New workshop, brunch, 2018 conference & volunteer opportunities

Hello Editors Calgary and Calgary-area members. I trust you’ve had a good winter and that, like me, you’re ready for spring to arrive – or at the very least, for all this snow to melt!

It’s been quiet on the Editors Calgary front, since our social on January 30 – which a group of seven editors attended. Somehow, February and March zoomed by on hyperdrive, and we are now into April. Time just doesn’t seem to want to stand still!

It may have been quiet, but that doesn’t mean we haven’t been working to design new professional development and networking opportunities for Calgary twig members and their editing friends and colleagues. Read on for more information about our workshop on productivity tips for Word, a brunch gathering in April, the 2018 Editors Canada conference, and volunteering opportunities with the twig.

Supercharge Word: 7 tips for boosting your productivity in Word

Calgary twig member Andrea Martin is keen to share her years of expertise and knowledge with local editors, and has designed a special half-day workshop that will leave you with seven ways that you can boost your productivity in Word.

The workshop is co-hosted and co-sponsored by our friends at STC Alberta, and will be offered on May 5 at Innovate Calgary.

More information here >

April brunch

It’s been a few months since we last gathered, so it’s high time for another Editors Calgary social. Some of our members at the last soirée suggested a downtown Saturday brunch on an upcoming Saturday.

Might I suggest:

Original Joe’s, downtown location
Saturday, April 14, 11 a.m.

I’m told their menu is quite good, and they offer a MealShare option that allows you to purchase an item off the menu that they will then offer to a youth in need.

RSVP to by no later than April 11.

Editors Canada conference

By now you’re probably aware that the 2018 Editors Canada conference is set for May 25-27 in Saskatoon. Are you planning to attend, and would you like to travel with local editors? If so, please email and I’ll be happy to connect you with other editors who will be traveling to the conference.

Still looking for volunteers!

At the moment, the Calgary twig is a one-woman show. Hence, in part, why this post is so lengthy – it’s the first time I’ve had in a while to sit down and attend to twig matters – and why things have slowed in terms of twig activities.

Volunteering is not only a great way to connect with other local editors and have a say in what activities the Editors Calgary twig can offer. It’s also an excellent professional development opportunity!

Learn more in this Editors Canada presentation:

Develop and maintain your skills: Volunteering as professional development >

Want to discuss how you might get involved with the twig? Have suggestions for upcoming events? Please don’t hesitate to reach out!

I hope you’ve all been doing well, and look forward to connecting with you at an Editors Calgary event in the near future!

All the best in the meantime,

Editors Calgary Chair

A quick checklist: Ten things to think about when creating a style guide

Our language has boundless possibilities. The purpose of an editorial style guide is to impose order and consistency. But where do you start? Here are some great ideas from a workshop in Calgary Oct. 3, hosted by local members of Editors Canada, and led by editing veterans Christa Bedwin, Lori Burwash, and Sue Ridewood.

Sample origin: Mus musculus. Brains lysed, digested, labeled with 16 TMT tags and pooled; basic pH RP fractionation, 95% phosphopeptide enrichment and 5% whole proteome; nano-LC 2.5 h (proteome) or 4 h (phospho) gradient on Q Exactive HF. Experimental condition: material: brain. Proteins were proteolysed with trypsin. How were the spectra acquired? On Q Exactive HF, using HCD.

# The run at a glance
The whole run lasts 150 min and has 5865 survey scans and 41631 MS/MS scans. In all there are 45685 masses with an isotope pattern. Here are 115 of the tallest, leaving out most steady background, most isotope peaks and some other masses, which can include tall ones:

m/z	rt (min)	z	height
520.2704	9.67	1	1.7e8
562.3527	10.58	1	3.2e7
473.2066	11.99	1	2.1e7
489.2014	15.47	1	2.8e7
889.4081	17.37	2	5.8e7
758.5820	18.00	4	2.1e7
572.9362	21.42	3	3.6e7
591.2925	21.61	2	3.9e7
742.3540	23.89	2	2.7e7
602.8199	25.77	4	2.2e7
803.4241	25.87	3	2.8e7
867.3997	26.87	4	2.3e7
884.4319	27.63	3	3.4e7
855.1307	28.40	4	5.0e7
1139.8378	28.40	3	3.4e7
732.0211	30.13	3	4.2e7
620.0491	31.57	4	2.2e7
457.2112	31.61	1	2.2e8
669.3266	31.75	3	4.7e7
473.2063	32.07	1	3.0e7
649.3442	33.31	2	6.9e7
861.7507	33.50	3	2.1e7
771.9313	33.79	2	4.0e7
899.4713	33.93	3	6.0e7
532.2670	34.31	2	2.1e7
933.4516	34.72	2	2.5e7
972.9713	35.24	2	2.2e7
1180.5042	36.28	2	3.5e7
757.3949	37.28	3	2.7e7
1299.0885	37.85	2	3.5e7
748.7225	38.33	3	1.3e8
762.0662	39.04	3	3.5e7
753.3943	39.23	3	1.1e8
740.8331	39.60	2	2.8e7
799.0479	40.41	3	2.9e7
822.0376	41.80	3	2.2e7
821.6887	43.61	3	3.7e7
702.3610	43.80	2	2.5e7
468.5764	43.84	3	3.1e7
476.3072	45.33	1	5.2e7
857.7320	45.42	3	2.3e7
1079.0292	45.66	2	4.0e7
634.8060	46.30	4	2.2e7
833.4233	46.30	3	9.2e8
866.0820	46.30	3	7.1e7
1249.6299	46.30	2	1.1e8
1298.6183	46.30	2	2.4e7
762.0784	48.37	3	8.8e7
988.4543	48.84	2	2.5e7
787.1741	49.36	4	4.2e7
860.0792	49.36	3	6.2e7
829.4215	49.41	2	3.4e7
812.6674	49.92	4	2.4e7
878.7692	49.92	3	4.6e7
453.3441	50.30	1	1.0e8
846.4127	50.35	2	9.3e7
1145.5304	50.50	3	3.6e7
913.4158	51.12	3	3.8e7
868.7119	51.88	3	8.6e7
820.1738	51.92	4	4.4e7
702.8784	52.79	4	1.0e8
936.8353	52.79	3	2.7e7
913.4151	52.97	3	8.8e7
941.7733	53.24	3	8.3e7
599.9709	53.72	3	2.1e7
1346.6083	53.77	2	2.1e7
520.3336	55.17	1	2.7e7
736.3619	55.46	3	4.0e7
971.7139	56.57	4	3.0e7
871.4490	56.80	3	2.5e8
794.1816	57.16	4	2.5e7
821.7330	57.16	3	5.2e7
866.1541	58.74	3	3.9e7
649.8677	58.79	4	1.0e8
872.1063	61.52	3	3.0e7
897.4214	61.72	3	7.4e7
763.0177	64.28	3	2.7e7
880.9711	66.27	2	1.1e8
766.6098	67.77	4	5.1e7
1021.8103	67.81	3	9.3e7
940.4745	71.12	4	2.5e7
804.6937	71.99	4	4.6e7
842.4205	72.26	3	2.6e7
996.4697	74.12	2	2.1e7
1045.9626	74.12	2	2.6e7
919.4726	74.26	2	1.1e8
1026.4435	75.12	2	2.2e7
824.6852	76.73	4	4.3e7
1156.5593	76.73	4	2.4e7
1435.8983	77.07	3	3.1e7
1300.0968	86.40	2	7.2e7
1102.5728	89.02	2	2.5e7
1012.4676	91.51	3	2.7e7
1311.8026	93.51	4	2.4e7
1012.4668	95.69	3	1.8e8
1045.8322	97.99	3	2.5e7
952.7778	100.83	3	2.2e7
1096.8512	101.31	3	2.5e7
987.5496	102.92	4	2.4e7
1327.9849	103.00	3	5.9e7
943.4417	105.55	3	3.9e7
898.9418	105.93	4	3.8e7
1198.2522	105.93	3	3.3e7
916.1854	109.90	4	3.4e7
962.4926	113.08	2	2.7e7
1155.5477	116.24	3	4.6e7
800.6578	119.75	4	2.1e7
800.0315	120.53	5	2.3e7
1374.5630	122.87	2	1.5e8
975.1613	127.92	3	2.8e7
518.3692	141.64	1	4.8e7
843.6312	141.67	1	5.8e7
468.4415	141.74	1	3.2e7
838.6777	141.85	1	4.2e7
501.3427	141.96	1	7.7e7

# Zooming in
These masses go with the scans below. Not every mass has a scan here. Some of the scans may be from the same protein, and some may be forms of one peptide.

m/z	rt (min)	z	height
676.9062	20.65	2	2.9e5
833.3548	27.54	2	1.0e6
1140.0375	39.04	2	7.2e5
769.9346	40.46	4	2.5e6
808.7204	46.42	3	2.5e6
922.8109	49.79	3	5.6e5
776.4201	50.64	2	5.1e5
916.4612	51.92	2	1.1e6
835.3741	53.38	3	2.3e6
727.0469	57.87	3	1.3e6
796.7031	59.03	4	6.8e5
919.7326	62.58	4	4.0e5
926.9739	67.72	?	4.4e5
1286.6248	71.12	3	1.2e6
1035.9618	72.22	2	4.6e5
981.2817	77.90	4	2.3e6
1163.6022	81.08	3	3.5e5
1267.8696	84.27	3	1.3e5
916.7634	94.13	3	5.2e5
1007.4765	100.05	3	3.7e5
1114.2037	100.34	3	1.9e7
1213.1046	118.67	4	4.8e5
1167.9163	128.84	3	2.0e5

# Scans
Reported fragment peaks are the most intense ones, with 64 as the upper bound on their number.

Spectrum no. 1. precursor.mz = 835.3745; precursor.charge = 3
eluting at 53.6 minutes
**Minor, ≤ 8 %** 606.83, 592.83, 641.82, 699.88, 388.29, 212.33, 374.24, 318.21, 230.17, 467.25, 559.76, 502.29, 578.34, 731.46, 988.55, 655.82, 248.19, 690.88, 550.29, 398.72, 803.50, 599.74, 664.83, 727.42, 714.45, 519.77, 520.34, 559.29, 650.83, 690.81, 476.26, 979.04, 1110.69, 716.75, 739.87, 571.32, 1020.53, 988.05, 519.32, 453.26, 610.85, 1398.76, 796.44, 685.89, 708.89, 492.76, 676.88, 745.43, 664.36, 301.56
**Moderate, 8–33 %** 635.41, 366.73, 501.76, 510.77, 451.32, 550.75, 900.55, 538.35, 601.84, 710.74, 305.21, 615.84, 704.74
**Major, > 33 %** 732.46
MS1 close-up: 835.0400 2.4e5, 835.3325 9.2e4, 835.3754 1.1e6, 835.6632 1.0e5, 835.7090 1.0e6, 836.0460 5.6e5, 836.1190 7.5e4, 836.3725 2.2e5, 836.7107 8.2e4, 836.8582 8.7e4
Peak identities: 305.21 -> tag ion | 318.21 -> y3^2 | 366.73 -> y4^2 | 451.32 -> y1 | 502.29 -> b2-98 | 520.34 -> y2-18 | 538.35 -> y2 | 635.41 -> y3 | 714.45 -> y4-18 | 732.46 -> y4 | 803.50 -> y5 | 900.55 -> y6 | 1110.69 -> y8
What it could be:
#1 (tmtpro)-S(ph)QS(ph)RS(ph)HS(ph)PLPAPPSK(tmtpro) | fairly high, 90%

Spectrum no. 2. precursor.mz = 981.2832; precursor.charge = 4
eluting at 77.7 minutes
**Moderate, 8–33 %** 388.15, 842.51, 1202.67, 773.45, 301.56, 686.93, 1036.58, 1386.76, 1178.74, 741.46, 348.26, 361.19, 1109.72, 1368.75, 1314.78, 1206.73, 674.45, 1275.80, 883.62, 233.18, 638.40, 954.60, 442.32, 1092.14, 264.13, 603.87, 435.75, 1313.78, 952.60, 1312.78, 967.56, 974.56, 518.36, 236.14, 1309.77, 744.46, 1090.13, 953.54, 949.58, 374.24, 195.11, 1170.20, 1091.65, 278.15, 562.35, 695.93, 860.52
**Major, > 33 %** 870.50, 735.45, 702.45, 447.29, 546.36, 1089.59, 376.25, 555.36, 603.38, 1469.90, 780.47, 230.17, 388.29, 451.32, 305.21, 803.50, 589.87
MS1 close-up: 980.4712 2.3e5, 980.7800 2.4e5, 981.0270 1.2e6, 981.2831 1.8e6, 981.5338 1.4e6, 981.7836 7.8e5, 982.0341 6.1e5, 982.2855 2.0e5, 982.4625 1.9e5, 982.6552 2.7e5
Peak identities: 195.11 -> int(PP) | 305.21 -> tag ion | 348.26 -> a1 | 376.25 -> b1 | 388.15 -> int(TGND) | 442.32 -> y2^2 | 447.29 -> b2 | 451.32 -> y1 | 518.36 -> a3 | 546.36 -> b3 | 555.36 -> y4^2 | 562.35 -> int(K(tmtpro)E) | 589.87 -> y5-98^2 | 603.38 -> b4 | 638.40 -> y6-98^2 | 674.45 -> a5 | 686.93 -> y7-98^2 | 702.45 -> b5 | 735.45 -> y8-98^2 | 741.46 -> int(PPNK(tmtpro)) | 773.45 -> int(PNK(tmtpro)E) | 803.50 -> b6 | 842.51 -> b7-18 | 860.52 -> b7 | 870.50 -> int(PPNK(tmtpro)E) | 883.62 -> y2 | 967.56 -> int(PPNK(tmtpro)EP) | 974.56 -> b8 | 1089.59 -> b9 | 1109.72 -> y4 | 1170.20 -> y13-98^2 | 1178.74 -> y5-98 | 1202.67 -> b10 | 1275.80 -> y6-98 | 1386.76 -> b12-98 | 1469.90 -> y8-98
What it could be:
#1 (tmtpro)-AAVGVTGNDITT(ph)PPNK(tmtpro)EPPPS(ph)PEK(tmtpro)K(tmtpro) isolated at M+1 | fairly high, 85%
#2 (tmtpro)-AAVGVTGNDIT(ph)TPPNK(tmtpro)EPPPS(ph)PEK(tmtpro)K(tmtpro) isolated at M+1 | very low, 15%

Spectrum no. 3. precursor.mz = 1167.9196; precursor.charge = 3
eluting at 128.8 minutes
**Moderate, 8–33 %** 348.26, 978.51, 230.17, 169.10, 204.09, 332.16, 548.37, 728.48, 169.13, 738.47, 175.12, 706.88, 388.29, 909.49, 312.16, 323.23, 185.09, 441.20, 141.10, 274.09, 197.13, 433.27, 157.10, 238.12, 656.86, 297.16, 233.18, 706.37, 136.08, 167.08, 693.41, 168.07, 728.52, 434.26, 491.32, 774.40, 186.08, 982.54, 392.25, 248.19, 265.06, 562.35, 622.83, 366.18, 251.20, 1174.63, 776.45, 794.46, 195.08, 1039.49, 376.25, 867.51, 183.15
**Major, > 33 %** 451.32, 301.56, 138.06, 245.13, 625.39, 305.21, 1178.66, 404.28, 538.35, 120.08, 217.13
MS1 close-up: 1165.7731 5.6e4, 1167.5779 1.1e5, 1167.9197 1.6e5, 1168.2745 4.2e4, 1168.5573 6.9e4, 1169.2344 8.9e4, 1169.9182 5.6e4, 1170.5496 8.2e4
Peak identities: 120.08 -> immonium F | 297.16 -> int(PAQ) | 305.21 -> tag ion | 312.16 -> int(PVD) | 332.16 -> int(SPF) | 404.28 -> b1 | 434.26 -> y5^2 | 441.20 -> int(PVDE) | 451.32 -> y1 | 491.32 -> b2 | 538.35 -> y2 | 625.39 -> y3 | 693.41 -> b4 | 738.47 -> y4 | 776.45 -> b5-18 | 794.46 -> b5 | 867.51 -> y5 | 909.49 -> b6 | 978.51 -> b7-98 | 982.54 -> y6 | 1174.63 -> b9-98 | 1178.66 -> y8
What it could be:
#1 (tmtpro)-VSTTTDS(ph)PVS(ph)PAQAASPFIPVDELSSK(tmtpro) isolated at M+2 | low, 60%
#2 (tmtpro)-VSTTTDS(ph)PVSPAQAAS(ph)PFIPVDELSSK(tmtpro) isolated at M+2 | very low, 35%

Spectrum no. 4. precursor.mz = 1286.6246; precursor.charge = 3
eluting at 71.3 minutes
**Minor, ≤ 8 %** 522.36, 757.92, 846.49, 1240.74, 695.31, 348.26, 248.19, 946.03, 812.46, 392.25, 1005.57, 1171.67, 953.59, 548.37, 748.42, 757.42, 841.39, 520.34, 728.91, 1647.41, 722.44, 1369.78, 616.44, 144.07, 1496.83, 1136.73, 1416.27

1. Target of the style guide: Who do you hope will use the guide: in-house writer, freelance writer, copy editor, proofreader, designer, researcher, employee, volunteer, or club member? Should the guide be more prescriptive, or less? The user’s level of knowledge should shape how much detail you include.
  2. Purpose:  What do you hope to achieve with your style guide? If your goal is standardizing terminology within a horse club, then a more project-specific style sheet might be all that’s needed. Are you articulating the values and communication culture of an entire workplace? Then a more fulsome style guide might be in order, along the lines of the inspiring MailChimp Content Style Guide.
  3. Think about the audience: The style guide should help writers adjust their language for the intended audience. Who is your publication is trying to reach? “Speak in the language of the people you are speaking to,” Lori says.
  4. Organized: Make your style guide digestible, searchable, and visually attractive. Include a mission statement, clear structure, headings, and perhaps a table of contents. In our digital age, wasting paper on a lengthier style guide may not be an issue.
  5. Authority: Is the style guide mandated or endorsed within the hierarchy of your organization?
  6. Words and caps, consistency: Flesh out the preferred styles for capitalization, level of formality, tolerance for jargon or specialized terms, writing tense, acronyms, etc. Include a list of slippery or sensitive words. Make note of exceptions. “Consistency builds understanding in our audience,” Sue says.
  7. Best practices: Include and explain examples of effective approaches.
  8. Resources: Link to related sources such as online dictionaries, abbreviation guidelines, or other style guides.
  9. Cultural sensitivities: If your context is global, what geographic or corporate variations should be taken into account?
  10. Legal and ethical considerations: As needed, spell out standards for copyright, trademark, attribution, and defamation.

– Posted by David Hedley

Read more about the Calgary twig of Editors Canada.

Editors Calgary workshop 2